JMW Turner new £20 notes enter circulation

( via – – Thur, 20th Feb 2020) London, Uk – –

At least 2bn polymer notes are to be rolled out across the country from Thursday

The new polymer £20 note featuring the artist JMW Turner is to go into circulation, as the Bank of England begins a mammoth operation to replace the most popular banknote in the country.

At least 2bn have been printed, and the Bank expects half of the country’s cash machines to have switched over within the next fortnight.

In Scotland, Bank of Scotland and Clydesdale will launch their polymer £20 notes on 27 February, with Royal Bank of Scotland following on 5 March. Banks in Northern Ireland will also change over in 2020, but there is no specific date.

Judging by the huge popularity of earlier polymer note issues, the Bank of England said it expected to see queues outside its Threadneedle Street head office when it opened its doors at 9am.Advertisement

Not all bank branches will be stocking the new £20 immediately. For example, Santander said only 12 of its branches would have the new note from Thursday. They include branches in Birmingham, Cardiff and Leeds.

The note will feature Turner’s portrait in front of The Fighting Temeraire, his tribute to the ship that played a distinguished role in Nelson’s victory at the Battle of Trafalgar in 1805. It will also be the first note to include the signature of Sarah John, the Bank of England’s chief cashier since 2018.

The Bank of England governor, Mark Carney, chose Tate Britain, which is home to the most important Turner collection, to launch the new note. The Fighting Temeraire, which is currently in the National Gallery, will be on view at Tate Britain in the autumn for a major Turner exhibition.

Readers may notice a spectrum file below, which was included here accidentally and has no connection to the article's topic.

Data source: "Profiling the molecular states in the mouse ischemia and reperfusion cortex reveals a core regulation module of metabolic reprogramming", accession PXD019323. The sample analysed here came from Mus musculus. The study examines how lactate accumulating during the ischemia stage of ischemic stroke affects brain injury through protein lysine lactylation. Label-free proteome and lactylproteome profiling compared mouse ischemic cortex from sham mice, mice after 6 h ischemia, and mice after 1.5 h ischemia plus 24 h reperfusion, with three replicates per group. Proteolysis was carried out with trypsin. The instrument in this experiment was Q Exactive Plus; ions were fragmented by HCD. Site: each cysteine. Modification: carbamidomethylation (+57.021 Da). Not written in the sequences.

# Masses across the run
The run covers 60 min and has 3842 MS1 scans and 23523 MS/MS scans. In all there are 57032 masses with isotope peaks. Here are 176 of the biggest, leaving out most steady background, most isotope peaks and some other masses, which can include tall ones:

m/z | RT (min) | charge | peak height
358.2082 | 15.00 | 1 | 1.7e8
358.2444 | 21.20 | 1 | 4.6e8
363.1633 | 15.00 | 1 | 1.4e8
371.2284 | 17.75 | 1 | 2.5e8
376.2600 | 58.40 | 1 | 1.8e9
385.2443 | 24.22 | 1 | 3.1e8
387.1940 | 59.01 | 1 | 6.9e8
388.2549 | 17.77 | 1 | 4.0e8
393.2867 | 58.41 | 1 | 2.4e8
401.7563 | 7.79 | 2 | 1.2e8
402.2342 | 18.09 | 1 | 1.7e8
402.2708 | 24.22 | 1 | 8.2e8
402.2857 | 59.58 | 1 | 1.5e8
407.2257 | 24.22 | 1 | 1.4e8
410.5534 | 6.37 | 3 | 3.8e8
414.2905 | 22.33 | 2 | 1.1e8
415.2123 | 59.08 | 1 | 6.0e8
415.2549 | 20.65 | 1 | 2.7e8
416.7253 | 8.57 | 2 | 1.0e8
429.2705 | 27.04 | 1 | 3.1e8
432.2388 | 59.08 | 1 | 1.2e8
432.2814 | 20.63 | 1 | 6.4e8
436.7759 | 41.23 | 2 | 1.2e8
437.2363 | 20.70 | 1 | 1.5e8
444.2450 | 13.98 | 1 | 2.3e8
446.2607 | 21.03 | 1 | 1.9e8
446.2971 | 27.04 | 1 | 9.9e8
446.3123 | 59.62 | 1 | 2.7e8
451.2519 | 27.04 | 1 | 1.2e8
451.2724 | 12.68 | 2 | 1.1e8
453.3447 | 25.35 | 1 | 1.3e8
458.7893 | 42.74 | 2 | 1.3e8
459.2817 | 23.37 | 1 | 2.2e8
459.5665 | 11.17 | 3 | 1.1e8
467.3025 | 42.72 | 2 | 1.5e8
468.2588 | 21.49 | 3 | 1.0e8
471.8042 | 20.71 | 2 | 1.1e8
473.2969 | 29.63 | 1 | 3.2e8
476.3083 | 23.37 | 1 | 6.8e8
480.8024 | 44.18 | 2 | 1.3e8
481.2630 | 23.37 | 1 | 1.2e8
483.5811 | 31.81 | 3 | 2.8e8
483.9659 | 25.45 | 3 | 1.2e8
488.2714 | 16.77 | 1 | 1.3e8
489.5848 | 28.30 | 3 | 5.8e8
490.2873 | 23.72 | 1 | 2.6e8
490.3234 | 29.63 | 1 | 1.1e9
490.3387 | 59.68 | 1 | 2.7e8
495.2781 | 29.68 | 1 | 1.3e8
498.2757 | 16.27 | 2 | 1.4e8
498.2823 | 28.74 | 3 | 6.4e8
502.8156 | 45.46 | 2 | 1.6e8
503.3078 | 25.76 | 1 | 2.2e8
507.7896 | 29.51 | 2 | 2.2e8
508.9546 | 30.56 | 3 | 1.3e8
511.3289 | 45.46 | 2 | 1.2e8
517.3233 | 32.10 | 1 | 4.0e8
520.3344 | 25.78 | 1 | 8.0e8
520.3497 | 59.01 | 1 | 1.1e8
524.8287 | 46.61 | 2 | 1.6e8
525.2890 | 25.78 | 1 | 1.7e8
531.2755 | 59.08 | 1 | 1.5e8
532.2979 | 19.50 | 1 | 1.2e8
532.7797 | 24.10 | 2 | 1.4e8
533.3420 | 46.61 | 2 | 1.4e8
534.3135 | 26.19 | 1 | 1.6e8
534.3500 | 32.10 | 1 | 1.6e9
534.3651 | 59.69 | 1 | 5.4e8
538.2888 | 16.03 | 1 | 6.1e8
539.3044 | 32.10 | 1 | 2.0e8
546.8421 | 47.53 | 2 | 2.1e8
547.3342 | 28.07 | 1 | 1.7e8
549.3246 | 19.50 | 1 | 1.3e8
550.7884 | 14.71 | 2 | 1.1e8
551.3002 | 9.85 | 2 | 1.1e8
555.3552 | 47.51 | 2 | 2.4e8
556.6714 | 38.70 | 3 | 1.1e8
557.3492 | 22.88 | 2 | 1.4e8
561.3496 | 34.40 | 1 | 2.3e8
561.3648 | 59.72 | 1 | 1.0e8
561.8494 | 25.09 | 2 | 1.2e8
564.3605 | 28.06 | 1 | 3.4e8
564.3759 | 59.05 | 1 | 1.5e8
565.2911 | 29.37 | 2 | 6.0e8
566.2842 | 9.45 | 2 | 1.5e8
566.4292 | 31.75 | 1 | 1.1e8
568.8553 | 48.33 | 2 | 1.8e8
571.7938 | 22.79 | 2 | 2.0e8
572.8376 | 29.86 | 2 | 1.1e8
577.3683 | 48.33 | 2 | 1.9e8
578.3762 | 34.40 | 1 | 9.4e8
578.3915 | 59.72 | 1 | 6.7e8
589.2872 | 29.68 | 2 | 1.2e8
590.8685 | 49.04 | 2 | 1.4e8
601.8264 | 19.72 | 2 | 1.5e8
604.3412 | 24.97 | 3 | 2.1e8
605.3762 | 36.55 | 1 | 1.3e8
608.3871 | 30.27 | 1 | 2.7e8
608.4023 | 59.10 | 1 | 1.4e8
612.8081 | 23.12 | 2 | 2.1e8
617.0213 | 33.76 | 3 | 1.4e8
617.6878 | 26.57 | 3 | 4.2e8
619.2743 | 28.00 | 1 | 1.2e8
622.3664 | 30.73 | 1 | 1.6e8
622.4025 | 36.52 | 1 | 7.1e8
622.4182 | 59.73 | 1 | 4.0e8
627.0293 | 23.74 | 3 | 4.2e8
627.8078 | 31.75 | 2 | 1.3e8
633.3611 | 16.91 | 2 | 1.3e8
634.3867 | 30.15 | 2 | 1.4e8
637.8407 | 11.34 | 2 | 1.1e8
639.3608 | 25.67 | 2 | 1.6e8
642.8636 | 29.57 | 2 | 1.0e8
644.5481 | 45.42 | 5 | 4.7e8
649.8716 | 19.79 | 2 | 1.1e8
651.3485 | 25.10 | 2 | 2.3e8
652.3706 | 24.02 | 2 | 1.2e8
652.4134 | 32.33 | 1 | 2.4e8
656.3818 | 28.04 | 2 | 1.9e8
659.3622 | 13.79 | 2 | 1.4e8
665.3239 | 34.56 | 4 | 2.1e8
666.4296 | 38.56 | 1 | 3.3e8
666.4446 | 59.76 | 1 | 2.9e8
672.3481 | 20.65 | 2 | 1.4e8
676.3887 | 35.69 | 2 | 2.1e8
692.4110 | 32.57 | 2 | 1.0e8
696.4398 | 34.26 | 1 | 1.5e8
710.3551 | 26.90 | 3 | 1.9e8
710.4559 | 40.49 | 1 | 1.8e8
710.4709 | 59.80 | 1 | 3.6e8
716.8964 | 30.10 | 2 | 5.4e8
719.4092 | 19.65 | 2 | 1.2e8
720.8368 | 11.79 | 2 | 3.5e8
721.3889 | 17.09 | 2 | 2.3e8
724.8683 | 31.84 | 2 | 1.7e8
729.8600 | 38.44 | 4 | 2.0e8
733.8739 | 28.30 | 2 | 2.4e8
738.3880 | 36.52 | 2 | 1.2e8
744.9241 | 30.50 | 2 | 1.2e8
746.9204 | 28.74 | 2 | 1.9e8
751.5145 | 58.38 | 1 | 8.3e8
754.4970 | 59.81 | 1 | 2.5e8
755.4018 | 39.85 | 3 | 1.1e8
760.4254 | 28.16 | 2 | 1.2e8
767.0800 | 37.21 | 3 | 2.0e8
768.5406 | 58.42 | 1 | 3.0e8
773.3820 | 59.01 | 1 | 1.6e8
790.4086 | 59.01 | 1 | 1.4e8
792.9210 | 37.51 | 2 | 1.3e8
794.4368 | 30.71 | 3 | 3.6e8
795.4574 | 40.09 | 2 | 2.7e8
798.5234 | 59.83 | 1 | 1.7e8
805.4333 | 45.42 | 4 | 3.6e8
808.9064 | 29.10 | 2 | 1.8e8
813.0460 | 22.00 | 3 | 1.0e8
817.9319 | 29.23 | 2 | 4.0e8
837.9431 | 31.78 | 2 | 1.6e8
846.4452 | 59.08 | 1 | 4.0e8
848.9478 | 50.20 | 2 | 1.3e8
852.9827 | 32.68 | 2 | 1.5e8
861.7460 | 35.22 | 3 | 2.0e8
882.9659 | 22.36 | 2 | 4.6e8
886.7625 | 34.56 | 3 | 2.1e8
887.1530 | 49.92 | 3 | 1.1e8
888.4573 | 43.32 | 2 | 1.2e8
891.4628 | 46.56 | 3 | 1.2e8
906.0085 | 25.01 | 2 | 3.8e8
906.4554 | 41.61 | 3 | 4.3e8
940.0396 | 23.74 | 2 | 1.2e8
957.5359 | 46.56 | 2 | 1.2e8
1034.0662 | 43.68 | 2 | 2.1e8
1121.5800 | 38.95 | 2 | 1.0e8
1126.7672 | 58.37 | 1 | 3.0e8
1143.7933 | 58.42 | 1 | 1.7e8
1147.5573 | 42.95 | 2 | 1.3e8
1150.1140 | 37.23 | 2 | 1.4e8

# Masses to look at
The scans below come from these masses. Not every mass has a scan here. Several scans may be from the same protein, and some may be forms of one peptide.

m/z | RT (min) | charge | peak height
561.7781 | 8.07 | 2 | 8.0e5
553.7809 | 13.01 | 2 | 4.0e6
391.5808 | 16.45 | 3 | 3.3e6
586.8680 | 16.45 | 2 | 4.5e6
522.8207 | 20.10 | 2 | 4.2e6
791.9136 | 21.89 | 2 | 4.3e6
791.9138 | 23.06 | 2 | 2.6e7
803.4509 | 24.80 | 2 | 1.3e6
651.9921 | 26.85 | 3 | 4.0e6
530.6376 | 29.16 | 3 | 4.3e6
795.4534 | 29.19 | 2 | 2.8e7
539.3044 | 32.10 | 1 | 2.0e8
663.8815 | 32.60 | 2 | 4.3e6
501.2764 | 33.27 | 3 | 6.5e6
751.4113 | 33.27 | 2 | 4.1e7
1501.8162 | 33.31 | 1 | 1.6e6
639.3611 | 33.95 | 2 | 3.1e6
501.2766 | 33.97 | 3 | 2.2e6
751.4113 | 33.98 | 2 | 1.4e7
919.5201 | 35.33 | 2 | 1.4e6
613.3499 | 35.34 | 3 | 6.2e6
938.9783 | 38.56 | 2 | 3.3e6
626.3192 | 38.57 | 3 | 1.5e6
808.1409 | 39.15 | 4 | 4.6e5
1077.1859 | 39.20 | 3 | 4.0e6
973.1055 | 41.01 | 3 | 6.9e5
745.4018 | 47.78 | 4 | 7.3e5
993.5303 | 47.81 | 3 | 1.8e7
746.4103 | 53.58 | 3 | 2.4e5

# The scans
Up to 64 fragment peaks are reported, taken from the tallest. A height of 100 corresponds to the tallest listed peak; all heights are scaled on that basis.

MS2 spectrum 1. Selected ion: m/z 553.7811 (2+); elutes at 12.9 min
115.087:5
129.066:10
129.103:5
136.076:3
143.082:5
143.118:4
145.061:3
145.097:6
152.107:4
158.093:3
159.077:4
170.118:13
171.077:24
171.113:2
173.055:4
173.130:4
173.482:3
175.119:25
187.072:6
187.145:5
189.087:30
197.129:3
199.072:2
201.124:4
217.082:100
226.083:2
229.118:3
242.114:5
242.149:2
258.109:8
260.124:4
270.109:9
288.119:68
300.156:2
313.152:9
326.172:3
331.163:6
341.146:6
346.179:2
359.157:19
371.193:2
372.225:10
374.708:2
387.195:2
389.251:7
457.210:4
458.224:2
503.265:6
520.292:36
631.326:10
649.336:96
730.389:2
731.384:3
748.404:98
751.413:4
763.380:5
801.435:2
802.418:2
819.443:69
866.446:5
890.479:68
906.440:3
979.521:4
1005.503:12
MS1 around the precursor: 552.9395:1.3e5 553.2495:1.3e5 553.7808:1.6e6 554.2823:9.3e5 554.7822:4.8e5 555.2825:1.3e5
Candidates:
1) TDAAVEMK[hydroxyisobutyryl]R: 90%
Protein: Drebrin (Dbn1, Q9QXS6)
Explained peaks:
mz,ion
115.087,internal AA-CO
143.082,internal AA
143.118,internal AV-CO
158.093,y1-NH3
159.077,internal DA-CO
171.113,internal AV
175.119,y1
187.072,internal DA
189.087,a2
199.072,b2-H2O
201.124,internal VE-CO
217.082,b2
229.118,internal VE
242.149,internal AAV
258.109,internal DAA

He said: “I am delighted that the work of arguably the single most influential British artist of all time will now appear on another 2bn works of art – the new £20 notes that people can start using today.”

The Bank said the banknote will be the single biggest switchover to polymer attempted anywhere in the world. While first adopted by Australia in 1988, US dollars and euros have so far resisted the switch to plastic.

According to the Bank of England, if the new £20 notes were laid end to end, they would stretch around the world almost seven times and weigh a total of 1,780 tonnes. The notes are manufactured in England by De La Rue.

Unlike the launch of the polymer £5 and £10 notes, Britain’s central bank has not set a date for when the older paper-cotton notes will stop being legal tender, so they can continue to be used in circulation. It said it will give at least six months’ notice of any withdrawal date.

The Bank is opting for polymer over traditional paper because it is cleaner, longer-lasting and harder to forge.

Old notes removed from circulation are either turned into compost, or burned to generate electricity.

Despite the fact that non-polymer £5 and £10 notes are no longer legal tender, £1.5bn worth are still in existence. The Bank of England said as of July 2019, there were 118m old £5 notes and 93.8m £10 notes that had not been returned.

But individuals have the right in perpetuity to bring old notes to the Bank of England and swap them for a new note of the same value.

Unlike in the eurozone, where the €50 is the most common note in circulation, the British have traditionally preferred lower denominations.

There are about 2bn paper £20 notes in circulation, compared with 1.1bn £10 notes, 400m £5 notes and 350m £50 notes.

Despite the decline in the use of cash, the total value of notes in circulation has remained broadly static in recent years. The Bank said it had found that while people were carrying the same amount of cash as before, it stayed longer in purses and wallets than before before being spent.

By Patrick Collinson